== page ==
“Girls” defuses the comparison by dropping a reference to “SATC” in the pilot: One character sizes up another by saying, “You’re definitely like a Carrie with some Samantha aspects and Charlotte hair.” Dunham says she prefers to think of her series as the love child of “The Mary Tyler Moore Show” and “My So-Called Life.” There were plenty of intimate female experiences that Dunham felt had never been presented properly on the small screen, however, like “that moment where you’re splayed on the gynecologist’s table and scared about what you’re going to find out.”

Then there’s abortion, treated on “Girls” as a personal minefield rather than a political or ethical one. In this year of Republican attacks on abortion rights, Dunham’s choice to present it from the POV of a scared, sometimes flip young woman seems both brazen and fresh. “A pregnancy scare brings up so much for the friends of the person having it,” she says, “because it makes you think about the future in a way you’re not ready for.”

Sexual realism is central to “Girls” as it was to “Tiny Furniture,” which included a cringe-inducing scene in which Dunham’s character has rough sex outdoors in a pipe. Although Dunham’s body is fleshier than the average Hollywood ingénue, she is comfortable being nude onscreen and portraying sex that’s far from the usual titillating HBO fare.

Like Hannah, Dunham doesn’t lack for chutzpah. The daughter of well-respected artists (her father is painter Carroll Dunham, her mother photographer Laurie Simmons), she says she initially wanted to be a writer — “to distance myself from my parents by thinking, ‘I’m words, they’re pictures.’” But while at Oberlin College, she posted a performance-art-style video on YouTube of herself in a bikini, bathing in her college fountain, and it went viral.

Around the same time, she made “Tight Shots,” a Web series about the sex lives of young filmmakers for Nerve.com, after pitching them cold. “When I was younger, I was into just emailing anyone I liked. I had no qualms about emailing a director I admired and asking, what boom mike do you use?”

By 2010, she had honed her ragged aesthetic enough to make the tiny-budgeted “Tiny Furniture,” which featured Dunham along with her mother, her sister Grace and her best friend from high school, Kirke.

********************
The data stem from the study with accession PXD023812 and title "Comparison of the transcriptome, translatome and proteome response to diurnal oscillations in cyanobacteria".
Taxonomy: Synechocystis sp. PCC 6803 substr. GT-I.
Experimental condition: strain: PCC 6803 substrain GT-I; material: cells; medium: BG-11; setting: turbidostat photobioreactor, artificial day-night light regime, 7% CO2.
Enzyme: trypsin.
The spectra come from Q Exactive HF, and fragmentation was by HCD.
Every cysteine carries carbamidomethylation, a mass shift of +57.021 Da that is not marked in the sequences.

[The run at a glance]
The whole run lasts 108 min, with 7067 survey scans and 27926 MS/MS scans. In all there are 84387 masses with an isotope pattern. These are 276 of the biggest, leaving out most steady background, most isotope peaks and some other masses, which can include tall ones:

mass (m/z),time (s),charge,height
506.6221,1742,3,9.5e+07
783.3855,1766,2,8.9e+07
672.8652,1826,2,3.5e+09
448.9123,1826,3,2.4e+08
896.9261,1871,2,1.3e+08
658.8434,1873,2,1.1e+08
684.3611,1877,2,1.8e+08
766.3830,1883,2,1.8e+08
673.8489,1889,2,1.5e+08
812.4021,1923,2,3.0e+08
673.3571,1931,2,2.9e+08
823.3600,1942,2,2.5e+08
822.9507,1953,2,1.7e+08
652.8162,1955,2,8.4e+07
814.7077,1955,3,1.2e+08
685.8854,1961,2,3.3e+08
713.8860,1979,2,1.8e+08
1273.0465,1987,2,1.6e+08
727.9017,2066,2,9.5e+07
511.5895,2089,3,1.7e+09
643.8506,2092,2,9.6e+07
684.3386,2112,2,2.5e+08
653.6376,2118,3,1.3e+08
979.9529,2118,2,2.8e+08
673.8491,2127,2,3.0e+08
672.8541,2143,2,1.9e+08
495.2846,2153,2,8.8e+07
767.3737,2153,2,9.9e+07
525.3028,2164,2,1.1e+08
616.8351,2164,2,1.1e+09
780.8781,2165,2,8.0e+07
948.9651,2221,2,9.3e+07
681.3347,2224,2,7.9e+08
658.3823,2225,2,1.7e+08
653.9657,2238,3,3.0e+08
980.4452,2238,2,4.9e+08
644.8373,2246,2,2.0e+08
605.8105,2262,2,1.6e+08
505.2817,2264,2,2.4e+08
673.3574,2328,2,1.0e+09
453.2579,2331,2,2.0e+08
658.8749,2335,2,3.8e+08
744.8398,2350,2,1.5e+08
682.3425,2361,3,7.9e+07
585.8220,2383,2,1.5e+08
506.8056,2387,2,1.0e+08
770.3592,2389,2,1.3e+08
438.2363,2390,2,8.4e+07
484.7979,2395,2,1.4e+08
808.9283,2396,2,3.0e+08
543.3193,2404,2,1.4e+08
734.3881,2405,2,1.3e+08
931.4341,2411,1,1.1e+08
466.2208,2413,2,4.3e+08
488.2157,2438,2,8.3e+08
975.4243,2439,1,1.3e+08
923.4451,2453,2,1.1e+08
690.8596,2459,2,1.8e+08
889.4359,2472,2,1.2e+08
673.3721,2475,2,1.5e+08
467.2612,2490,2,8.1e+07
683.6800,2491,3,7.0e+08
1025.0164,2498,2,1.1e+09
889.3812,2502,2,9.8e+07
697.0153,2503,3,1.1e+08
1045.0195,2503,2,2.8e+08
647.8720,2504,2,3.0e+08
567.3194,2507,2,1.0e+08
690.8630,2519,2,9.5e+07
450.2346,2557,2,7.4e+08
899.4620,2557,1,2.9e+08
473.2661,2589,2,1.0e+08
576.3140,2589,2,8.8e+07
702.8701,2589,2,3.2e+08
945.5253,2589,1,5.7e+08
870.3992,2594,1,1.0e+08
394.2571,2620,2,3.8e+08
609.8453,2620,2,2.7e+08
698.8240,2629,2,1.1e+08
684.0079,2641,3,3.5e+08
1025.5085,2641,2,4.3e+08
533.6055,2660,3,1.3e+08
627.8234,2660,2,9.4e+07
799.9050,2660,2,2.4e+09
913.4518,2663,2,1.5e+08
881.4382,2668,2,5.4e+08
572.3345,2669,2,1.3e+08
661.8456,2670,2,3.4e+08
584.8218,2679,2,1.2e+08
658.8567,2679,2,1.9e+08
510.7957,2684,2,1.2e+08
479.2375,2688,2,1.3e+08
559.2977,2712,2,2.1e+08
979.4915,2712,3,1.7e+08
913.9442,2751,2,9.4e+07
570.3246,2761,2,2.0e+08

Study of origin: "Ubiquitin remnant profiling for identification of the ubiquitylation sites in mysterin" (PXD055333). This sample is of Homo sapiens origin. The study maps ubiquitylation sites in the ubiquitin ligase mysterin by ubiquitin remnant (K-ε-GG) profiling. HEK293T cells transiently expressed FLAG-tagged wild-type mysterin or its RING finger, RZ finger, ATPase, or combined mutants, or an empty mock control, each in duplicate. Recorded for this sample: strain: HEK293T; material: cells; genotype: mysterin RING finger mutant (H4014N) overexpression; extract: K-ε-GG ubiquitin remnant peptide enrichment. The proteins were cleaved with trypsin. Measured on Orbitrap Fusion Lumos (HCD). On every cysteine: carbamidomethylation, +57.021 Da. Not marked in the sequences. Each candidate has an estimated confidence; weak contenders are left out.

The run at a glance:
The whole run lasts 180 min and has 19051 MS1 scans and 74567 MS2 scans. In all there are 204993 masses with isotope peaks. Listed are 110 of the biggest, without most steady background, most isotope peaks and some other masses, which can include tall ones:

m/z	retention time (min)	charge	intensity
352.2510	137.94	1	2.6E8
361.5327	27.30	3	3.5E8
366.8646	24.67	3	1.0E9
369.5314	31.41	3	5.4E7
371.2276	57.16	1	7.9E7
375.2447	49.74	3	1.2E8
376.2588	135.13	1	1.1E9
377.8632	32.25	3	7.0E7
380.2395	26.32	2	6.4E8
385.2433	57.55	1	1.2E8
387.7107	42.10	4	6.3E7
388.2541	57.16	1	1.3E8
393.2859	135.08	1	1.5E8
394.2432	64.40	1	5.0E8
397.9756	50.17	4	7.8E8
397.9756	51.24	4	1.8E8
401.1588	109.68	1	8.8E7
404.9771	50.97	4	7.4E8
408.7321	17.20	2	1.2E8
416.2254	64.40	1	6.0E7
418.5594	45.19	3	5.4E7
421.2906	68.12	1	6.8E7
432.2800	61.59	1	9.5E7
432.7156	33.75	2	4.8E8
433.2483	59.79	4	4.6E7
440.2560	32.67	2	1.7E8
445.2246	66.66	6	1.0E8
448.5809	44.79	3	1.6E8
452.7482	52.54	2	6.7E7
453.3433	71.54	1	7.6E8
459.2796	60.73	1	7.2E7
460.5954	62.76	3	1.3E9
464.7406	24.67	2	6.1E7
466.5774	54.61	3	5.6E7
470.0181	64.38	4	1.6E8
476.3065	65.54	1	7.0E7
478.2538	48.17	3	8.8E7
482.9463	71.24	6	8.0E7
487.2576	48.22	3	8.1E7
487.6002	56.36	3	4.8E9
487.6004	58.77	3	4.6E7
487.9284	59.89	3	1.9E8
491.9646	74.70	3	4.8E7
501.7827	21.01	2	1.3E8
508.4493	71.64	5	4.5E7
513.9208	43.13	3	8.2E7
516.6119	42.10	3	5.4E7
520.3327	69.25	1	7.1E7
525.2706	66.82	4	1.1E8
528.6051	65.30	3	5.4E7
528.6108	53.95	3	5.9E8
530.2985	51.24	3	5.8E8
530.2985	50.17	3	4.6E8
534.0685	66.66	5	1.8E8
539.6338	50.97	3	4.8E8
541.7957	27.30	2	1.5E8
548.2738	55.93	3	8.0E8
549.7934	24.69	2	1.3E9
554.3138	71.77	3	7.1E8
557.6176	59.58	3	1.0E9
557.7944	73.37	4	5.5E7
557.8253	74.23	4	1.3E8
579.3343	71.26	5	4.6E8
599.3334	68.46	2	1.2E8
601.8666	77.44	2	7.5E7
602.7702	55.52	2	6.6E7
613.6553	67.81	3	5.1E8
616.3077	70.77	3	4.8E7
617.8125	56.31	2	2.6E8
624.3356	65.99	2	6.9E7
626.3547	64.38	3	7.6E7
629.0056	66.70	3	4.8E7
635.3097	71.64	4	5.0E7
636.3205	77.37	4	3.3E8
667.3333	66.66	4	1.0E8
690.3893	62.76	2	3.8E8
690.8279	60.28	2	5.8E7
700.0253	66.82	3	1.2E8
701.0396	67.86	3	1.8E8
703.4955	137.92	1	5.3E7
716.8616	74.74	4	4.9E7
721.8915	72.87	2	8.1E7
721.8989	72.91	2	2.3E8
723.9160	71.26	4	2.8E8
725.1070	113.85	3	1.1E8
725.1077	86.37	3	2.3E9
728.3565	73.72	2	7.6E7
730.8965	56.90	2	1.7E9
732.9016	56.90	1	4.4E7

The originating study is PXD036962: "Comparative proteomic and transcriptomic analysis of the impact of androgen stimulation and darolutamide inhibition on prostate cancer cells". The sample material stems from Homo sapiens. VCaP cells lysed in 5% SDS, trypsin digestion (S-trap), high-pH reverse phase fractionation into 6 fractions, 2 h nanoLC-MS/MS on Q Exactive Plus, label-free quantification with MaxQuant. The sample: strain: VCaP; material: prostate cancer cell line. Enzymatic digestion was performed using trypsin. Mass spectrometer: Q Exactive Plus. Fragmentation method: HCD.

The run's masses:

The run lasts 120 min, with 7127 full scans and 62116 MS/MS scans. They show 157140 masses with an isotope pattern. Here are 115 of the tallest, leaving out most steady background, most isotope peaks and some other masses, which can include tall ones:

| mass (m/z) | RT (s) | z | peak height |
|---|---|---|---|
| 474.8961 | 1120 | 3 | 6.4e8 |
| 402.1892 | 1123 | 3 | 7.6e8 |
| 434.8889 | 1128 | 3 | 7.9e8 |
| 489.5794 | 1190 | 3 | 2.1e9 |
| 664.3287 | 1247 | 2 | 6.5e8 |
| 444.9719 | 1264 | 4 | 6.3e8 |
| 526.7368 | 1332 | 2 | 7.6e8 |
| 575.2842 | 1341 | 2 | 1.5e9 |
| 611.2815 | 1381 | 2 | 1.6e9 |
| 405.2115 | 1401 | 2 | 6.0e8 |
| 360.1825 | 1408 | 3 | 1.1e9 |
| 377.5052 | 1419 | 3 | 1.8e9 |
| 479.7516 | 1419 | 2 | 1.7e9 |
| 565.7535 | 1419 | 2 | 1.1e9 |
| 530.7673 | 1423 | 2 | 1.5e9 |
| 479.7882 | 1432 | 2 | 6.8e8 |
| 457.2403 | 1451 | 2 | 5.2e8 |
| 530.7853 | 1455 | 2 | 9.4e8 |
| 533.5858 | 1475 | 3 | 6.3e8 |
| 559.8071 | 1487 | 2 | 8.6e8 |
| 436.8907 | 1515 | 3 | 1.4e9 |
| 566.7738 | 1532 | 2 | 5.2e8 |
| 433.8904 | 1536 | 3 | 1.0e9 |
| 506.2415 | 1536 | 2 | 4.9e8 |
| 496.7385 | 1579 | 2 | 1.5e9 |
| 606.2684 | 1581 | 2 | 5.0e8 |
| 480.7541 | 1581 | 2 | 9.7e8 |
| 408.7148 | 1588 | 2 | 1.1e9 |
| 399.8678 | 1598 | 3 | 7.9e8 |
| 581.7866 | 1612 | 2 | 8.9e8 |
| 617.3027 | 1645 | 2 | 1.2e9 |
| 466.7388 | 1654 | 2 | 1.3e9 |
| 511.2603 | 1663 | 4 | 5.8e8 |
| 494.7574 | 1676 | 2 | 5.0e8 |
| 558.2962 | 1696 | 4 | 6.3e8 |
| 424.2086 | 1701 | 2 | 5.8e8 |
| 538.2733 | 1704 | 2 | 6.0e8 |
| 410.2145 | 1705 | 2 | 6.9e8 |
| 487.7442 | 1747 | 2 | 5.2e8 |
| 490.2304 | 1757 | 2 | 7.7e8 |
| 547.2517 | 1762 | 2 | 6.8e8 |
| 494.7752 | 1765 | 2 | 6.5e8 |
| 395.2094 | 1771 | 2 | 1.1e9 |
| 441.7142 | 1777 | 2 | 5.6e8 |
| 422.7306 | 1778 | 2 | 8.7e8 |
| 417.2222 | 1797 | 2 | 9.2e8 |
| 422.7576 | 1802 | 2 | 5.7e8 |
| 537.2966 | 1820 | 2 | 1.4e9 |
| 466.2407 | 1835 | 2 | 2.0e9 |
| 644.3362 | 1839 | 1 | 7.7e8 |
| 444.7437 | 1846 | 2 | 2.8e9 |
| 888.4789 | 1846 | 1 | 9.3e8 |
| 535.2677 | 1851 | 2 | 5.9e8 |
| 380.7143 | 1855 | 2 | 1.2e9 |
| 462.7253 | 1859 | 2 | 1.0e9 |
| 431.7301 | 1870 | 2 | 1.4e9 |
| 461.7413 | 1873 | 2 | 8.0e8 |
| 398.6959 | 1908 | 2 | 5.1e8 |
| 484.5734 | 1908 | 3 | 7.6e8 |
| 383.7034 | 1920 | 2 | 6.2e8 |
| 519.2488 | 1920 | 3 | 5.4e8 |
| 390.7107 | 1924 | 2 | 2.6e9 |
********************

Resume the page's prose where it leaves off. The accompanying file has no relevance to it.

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“Lena is a girl who didn’t know how to make a movie and then just made a perfect movie in her house with her family,” “Girls” producer Konner says of “Tiny Furniture.”

“Girls” was Dunham’s first real experience working with actors she didn’t know, but she compares it to online dating. “Just because I met him on the Internet doesn’t mean we’re not really in love. That’s how I feel about actors I met on auditions.”

One likely criticism of the series is that it dwells on privileged white-girl problems; in fact, its core cast members are all famous people’s kids. (Williams’ dad is newsman Brian Williams, Mamet’s is playwright David Mamet, and Kirke’s is Simon Kirke, drummer in the classic rock band Bad Company.) Asked about the casting, Dunham says, “The only thing that would make it not a coincidence is that they came in with a preternatural willingness to play and an understanding of the creative process that probably comes from being raised around it.”

Apatow, who became an evangelist for Dunham after seeing “Tiny Furniture,” sees kinship between the female characters in “Girls” and Lindsay (Linda Cardellini), the protagonist of his 1999 series “Freaks and Geeks.” But he says he kept a special eye out for the male characters in “Girls": "[Lena] has so many different versions of strange boyfriends. I did say … we want to see their point of view as well. It’s the reverse conversation of what we usually have with movies based around guys, about making sure the female characters are fleshed out!”

Dunham says Apatow also helped her focus on sharpening the humor in “Girls,” so that it wasn’t just a long string of disappointments and humiliations.

“I never want it to feel like I’m punishing her,” Dunham says of her character. “I do think [Hannah] courts it, but we also live in a world that’s tough for a 24- or 25-year-old woman to navigate. There are things you’re going to face that are totally debasing. Friends always say, ‘That would only happen to you.’ But I just think I’m the only one talking about it.”

joy.press@latimes.com